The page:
You can not move to another step without accepting that the contentious issues exist; involving those aggrieved by the genocide.
True, the apology will not be enough compared to the thousands of lives lost in the 100-day massacres, it can not satisfy a great number of traumatized genocide survivors. But it would be a first step towards warm ties.
France, certainly going by the report, has a lot to be sorry for having oiled the genocide machinery through assistance in the preparations for the genocide, planning the massacres by the French military and actively taking part in the killings.
If the pious popes, leaders of one billion Catholics have come up to apologise for the sins of some of their ‘own’ then what makes France so special?
First it was 2000 when Pope John Paul 11 publicly begged God’s forgiveness for the sins of the Roman Catholics through the ages. This included the wrongs inflicted on the Jews, women and other minority groups.
Most recently, Pope Benedict xvi while in Australia was reported to have explicitly apologised [for the first time] to the victims of sex abuse by the catholic clergy.
Calling for the perpetrators of the evil to be brought to justice. “Here I would like to pause to acknowledge the shame which we have all felt as a result of the sexual abuse of minors by some clergy and religious in this country,” he was quoted saying.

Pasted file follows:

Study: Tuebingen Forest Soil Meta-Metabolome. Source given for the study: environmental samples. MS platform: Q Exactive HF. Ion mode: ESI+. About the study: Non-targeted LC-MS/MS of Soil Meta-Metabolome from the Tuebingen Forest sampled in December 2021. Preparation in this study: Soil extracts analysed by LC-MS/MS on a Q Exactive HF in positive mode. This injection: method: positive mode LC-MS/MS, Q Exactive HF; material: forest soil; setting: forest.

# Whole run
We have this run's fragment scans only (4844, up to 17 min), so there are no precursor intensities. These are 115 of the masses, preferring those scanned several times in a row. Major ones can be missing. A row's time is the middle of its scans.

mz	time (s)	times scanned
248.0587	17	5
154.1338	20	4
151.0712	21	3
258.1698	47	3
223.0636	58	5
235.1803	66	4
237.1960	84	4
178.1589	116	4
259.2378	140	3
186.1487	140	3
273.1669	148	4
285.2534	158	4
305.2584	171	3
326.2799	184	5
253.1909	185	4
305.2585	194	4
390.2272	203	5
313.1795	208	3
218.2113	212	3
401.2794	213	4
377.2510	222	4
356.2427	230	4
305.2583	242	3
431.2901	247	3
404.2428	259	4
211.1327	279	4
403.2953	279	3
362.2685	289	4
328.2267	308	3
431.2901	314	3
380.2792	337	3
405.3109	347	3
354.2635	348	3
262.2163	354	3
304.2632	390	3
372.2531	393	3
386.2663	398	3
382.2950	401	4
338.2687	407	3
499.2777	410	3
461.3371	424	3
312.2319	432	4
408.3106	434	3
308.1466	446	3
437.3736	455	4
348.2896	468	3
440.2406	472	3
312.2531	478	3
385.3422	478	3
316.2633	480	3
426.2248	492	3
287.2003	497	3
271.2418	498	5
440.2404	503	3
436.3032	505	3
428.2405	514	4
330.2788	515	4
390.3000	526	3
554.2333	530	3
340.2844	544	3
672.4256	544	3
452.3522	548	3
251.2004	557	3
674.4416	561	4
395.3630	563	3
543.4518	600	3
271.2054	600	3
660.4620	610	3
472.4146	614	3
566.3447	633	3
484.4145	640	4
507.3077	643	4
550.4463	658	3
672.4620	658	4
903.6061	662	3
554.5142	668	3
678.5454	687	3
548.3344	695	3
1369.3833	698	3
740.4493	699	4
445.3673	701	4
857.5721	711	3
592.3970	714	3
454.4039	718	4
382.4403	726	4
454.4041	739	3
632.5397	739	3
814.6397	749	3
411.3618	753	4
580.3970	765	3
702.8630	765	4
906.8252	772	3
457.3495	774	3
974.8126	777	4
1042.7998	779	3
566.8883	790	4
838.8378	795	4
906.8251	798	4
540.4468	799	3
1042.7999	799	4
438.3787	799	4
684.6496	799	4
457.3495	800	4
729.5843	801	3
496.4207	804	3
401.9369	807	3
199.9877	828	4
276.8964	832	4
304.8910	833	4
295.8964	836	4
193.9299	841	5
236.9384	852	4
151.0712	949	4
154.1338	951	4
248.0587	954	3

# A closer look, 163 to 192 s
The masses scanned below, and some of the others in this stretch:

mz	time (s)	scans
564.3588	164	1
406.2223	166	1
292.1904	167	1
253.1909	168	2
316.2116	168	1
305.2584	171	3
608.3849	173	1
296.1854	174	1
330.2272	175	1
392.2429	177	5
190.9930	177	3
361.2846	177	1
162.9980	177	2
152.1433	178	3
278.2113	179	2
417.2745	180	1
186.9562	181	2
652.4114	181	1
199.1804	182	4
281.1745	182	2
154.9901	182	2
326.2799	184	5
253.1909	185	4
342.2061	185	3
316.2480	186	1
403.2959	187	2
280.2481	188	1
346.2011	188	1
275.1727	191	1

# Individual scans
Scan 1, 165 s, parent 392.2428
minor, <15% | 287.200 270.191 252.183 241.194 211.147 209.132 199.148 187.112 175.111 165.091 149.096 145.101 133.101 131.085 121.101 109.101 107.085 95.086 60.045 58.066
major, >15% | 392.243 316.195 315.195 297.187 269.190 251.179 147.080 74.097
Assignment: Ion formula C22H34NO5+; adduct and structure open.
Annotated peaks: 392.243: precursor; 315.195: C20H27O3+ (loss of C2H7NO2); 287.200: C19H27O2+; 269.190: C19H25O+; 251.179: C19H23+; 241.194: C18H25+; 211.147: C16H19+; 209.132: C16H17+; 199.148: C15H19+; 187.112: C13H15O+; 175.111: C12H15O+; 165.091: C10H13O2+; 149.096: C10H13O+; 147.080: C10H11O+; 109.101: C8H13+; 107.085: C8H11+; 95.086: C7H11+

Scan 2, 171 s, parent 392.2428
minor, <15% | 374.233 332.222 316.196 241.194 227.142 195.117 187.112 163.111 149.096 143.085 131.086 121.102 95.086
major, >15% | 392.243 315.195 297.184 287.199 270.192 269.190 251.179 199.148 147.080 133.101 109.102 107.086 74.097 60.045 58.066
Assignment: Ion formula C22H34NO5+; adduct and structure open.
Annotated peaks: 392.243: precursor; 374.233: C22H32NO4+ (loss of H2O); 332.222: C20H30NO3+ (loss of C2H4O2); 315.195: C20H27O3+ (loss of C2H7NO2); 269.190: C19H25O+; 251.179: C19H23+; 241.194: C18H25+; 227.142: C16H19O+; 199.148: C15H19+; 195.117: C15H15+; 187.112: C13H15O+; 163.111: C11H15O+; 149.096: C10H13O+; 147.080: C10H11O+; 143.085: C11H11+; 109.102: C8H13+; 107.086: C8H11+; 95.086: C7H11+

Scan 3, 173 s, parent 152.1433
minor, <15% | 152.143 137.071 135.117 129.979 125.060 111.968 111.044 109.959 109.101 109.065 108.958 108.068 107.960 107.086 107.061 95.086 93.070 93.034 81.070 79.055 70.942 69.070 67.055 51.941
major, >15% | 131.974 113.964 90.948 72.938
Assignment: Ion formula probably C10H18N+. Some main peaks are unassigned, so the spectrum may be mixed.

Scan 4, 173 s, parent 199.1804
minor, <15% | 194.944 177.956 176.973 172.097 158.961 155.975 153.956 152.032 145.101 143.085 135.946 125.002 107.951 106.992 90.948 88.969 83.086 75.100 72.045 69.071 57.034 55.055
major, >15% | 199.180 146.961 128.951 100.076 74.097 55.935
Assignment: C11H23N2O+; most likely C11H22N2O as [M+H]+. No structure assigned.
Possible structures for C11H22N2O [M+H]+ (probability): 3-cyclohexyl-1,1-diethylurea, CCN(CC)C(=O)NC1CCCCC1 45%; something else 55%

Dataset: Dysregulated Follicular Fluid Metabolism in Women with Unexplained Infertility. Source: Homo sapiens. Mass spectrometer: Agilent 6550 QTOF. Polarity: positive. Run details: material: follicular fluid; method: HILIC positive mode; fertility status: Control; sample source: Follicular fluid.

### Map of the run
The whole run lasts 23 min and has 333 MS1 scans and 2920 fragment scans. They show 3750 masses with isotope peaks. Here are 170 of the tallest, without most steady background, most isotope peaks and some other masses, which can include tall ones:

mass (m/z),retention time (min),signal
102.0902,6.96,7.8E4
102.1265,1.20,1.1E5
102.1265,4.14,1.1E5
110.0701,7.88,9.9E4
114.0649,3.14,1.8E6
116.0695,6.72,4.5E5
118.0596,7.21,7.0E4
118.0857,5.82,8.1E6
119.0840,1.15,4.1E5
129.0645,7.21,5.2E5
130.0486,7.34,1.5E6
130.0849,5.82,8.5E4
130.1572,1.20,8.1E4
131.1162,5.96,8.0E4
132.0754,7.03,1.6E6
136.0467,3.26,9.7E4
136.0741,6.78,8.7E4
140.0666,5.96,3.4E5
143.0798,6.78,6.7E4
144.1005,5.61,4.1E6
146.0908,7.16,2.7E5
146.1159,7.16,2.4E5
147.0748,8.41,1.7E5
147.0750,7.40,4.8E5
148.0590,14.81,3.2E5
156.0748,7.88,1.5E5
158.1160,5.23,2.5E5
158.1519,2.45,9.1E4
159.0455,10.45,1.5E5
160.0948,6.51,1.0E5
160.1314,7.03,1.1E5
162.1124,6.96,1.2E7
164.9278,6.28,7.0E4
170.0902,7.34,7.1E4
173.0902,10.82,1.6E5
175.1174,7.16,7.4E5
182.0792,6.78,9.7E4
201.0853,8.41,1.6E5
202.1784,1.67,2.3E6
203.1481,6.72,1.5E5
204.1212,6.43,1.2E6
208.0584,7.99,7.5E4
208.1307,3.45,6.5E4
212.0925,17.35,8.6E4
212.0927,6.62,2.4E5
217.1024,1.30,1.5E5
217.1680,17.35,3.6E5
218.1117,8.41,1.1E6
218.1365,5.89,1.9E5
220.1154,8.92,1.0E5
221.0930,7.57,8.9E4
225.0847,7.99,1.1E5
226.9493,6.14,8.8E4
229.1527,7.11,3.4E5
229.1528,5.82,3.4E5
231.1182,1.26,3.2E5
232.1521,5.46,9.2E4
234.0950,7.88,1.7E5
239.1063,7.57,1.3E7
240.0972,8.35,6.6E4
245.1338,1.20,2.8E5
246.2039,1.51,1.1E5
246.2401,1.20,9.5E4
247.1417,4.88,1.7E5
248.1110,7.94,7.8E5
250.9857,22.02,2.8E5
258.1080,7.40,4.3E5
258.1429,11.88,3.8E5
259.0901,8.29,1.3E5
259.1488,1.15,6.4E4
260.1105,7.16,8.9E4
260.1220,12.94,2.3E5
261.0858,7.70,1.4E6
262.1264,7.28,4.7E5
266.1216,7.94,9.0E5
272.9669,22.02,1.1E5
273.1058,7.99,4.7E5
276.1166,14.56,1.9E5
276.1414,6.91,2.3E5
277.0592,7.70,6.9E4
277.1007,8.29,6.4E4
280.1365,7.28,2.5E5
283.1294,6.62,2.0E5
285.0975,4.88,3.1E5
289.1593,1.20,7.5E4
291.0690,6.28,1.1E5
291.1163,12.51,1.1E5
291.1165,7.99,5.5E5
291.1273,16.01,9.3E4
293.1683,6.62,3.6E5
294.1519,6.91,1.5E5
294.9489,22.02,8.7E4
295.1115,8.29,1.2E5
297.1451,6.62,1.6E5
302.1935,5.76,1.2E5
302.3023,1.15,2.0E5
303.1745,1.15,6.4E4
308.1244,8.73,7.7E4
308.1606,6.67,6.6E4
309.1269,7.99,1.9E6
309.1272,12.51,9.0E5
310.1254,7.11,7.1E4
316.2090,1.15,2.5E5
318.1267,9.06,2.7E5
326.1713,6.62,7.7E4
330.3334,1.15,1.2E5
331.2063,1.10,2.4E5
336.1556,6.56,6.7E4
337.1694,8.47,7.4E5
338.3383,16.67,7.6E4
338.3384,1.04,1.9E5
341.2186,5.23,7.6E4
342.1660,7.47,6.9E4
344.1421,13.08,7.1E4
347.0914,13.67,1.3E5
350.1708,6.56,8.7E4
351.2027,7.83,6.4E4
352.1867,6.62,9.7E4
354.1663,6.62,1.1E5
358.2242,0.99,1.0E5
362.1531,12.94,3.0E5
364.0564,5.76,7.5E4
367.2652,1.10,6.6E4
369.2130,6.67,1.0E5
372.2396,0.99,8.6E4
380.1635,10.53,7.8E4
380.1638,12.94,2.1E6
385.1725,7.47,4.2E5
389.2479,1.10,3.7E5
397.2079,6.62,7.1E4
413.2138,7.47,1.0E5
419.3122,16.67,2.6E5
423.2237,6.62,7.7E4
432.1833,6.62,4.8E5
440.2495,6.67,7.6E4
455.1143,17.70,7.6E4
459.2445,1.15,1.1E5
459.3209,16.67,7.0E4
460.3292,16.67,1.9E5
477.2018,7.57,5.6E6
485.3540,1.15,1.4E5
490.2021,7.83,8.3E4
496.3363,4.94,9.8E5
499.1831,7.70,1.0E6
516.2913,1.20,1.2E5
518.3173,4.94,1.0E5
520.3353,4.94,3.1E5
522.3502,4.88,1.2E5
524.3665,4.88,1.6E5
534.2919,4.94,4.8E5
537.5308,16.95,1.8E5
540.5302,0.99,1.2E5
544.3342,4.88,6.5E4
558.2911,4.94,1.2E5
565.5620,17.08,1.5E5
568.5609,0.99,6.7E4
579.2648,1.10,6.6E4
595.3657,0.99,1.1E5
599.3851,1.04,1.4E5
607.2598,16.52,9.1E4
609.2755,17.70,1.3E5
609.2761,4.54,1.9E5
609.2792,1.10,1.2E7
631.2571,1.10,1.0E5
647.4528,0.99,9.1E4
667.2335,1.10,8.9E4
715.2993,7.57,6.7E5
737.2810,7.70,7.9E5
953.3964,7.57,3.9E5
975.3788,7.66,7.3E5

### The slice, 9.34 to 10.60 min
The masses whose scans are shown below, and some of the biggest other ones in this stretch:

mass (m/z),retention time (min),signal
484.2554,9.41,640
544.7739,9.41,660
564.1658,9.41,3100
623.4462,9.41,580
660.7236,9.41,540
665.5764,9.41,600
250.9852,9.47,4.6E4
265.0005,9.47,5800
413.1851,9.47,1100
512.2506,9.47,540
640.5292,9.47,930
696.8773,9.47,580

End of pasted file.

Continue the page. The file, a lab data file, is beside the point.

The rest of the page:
The key word here is ‘acknowledgement.’ Pope Benedict xvi continued that he was “deeply sorry for the pain and suffering of the victims….I too share their suffering.”
Then he called for compensation for the victims of sexual abuse.
Let France acknowledge, say sorry and hand over those implicated in the report and pay reparations.
One thief among the clan taints the whole clan. In this respect the French should handover the bad apple among them; otherwise all French remain scorned by the world.
France should listen to her own voices. The voices of French civil society organisations and the media that have come up to support voicing concern at France’s culpability.
As reported by the French news paper Le Monde: “France can not be sure that its soldiers, caught in tarrying war alongside merciless killers, did not commit the murders, rapes and violence of which they are accused.”
Some civil society organisations seem to support the report arguing that the alleged French authorities should be put on trial for what they committed in 1994. The report implicates 33 French officials among them the former French President Fracois Mitterrand.
In Rwanda, unity and reconciliation is largely successful because the perpetrators of the genocide have accepted to own up their own past actions.
I have attended the traditional courts commonly called Gacaca, where genocide suspects openly seek forgiveness from Genocide survivors.
I have also covered a story where former inmates released on presidential pardon, knelt down and expressed remorse.
Although an apology can not erase the wrongs committed as pointed out earlier, it represents a sign of change of attitude.
It is only hoped that France would overcome the arrogance and say, yes we did this, but let us bury the hatchet and forge a new beginning.
The writer is a journalist. email@example.com